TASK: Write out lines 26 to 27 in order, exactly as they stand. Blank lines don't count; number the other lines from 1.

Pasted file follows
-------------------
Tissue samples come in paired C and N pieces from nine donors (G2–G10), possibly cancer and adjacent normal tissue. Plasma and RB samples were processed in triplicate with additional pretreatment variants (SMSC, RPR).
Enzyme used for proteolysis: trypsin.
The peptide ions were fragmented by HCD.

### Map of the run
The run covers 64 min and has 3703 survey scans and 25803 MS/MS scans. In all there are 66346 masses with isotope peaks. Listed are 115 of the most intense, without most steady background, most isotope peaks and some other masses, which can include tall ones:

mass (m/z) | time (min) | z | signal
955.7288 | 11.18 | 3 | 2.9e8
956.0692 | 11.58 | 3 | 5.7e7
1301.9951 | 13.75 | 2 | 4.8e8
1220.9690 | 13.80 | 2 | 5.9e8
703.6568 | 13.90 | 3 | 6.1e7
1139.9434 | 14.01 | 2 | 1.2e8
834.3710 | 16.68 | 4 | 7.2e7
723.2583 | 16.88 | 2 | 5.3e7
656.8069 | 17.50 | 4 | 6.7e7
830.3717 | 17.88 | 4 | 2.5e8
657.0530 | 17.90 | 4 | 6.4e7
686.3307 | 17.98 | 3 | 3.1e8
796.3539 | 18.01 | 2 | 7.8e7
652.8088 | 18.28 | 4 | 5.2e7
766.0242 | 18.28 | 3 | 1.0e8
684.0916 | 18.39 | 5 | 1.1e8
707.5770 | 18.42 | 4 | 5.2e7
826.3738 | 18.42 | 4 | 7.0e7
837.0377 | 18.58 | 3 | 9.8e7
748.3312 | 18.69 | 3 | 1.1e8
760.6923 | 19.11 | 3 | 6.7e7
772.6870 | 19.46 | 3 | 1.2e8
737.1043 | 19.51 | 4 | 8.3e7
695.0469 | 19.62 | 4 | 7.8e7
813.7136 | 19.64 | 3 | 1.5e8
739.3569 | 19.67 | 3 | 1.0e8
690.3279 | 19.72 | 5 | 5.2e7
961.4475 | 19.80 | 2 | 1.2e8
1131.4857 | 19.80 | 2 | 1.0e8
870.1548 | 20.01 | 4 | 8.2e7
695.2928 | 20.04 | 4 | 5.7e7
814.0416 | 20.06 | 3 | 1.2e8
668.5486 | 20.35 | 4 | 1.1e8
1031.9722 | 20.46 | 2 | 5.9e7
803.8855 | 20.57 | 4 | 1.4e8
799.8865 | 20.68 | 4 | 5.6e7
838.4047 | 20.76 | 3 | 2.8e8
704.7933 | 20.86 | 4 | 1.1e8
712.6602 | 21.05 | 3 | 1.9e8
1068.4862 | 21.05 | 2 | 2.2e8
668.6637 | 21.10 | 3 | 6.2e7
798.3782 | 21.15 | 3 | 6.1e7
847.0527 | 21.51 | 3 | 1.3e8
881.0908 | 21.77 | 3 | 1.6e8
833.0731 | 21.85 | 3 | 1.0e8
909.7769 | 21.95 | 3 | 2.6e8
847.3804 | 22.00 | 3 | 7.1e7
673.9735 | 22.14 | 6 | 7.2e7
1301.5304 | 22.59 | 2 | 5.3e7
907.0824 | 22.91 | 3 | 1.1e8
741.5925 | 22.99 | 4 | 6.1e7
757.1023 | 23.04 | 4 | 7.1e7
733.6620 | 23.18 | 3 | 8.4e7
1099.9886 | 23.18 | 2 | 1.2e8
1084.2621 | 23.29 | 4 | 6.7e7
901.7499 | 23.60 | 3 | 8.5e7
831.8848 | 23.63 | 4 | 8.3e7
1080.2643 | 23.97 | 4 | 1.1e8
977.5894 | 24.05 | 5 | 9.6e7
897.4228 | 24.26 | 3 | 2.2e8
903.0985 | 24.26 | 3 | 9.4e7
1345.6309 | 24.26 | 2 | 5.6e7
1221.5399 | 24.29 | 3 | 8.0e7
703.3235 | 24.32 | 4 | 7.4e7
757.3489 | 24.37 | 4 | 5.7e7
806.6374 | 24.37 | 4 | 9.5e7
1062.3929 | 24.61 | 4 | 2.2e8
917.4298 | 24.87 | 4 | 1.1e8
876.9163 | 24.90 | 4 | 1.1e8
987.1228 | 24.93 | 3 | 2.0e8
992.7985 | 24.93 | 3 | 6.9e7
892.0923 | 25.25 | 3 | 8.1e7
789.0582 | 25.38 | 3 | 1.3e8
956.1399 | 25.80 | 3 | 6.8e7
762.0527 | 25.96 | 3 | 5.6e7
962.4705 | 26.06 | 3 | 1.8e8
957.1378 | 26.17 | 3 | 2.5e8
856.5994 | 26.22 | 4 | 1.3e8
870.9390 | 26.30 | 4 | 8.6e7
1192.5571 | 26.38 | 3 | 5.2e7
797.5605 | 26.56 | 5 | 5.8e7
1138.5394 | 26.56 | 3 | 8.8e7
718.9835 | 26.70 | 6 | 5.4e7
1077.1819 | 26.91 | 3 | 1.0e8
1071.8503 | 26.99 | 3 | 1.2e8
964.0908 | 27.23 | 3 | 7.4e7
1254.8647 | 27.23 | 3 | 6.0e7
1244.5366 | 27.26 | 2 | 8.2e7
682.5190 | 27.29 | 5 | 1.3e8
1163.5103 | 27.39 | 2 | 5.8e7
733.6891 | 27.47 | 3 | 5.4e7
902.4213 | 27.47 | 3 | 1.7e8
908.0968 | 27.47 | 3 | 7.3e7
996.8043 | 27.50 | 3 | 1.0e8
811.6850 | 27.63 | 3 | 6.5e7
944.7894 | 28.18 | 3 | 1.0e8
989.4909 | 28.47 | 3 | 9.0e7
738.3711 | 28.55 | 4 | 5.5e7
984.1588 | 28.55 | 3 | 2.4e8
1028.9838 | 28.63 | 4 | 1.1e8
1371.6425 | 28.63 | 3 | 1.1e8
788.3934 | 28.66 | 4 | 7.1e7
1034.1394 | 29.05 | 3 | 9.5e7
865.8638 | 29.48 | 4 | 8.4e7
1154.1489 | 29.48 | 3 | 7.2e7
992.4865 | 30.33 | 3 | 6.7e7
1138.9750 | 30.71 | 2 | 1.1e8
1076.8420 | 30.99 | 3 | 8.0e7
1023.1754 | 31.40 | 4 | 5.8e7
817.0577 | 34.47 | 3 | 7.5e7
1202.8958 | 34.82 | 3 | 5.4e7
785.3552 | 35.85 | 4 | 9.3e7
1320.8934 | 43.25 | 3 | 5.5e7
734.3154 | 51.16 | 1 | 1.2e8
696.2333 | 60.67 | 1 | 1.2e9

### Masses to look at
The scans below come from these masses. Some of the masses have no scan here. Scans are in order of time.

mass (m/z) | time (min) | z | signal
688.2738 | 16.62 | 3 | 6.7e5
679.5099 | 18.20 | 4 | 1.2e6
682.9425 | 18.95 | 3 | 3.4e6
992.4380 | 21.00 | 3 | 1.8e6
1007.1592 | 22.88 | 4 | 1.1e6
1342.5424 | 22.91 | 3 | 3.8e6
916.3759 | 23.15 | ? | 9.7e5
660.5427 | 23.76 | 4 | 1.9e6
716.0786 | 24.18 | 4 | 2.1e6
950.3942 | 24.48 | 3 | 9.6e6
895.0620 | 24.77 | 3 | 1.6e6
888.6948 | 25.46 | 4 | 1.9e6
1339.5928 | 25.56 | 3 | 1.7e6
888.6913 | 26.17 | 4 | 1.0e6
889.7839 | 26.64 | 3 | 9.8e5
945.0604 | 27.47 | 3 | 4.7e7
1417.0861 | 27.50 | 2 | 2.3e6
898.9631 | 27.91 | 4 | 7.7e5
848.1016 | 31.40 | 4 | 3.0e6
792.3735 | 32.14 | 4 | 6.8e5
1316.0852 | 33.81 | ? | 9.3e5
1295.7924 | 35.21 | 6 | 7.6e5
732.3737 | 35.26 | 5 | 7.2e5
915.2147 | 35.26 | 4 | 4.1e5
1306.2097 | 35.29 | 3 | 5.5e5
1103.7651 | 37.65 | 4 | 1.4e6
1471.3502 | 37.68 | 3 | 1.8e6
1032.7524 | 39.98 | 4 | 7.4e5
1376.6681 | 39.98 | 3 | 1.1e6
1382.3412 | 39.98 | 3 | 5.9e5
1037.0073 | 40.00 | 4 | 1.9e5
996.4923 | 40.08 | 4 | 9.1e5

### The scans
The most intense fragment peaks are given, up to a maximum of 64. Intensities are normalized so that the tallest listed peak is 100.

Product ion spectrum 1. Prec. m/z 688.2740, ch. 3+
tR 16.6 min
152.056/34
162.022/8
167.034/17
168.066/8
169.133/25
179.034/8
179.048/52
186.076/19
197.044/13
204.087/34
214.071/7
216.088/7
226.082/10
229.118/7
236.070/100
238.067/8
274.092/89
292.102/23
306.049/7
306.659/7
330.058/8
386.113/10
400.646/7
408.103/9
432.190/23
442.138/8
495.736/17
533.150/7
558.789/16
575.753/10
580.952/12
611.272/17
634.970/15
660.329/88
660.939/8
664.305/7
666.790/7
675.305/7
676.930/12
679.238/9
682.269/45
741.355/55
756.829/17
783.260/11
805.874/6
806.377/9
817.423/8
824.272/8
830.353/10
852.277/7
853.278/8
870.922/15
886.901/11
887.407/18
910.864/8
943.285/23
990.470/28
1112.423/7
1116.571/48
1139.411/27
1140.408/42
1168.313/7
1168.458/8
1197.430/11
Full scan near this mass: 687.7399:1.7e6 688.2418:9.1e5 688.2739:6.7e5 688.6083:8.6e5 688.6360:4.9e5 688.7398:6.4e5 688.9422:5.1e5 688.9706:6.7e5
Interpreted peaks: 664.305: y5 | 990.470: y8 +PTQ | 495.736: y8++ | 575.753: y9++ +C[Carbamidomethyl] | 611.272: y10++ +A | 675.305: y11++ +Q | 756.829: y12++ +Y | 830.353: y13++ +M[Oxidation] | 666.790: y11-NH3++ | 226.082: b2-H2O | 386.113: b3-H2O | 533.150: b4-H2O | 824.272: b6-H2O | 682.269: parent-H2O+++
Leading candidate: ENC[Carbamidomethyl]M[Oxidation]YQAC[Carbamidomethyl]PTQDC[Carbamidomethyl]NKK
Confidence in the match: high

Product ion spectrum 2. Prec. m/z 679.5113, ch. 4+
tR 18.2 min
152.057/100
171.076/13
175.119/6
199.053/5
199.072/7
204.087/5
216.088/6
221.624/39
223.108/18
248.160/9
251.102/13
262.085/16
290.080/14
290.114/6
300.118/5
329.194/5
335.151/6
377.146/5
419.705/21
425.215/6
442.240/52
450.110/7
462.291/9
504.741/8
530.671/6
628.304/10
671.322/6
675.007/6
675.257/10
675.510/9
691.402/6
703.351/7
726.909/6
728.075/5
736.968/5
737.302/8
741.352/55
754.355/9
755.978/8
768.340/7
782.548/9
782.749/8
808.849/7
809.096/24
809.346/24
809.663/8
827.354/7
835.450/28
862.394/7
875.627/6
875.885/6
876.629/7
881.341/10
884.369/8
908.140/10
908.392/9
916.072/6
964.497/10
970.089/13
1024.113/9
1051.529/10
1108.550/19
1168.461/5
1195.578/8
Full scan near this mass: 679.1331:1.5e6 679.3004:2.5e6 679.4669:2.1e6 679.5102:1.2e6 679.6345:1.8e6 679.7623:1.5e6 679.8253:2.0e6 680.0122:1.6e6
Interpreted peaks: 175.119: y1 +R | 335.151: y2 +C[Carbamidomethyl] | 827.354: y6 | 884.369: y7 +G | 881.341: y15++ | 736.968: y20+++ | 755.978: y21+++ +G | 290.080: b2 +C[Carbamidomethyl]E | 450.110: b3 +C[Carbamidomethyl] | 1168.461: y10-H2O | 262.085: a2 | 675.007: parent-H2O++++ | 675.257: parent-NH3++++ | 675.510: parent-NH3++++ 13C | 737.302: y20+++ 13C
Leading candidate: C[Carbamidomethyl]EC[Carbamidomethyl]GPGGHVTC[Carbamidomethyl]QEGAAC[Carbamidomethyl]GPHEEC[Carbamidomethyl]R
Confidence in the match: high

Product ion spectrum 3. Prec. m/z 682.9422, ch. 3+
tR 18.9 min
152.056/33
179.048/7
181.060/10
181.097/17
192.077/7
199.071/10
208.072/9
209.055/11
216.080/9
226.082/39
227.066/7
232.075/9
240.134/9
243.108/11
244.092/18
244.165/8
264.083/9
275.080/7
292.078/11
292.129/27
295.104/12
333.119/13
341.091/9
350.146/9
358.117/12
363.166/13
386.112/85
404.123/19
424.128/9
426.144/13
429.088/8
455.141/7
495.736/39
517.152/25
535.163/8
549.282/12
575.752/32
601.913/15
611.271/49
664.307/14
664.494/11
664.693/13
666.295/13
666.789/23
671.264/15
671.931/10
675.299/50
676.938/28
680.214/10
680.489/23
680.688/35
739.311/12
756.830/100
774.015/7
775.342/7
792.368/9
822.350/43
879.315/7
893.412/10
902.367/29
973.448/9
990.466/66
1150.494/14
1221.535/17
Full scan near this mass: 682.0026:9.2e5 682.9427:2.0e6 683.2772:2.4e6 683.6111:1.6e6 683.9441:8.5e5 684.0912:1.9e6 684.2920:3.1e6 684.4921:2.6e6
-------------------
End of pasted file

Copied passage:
748.3312 | 18.69 | 3 | 1.1e8
760.6923 | 19.11 | 3 | 6.7e7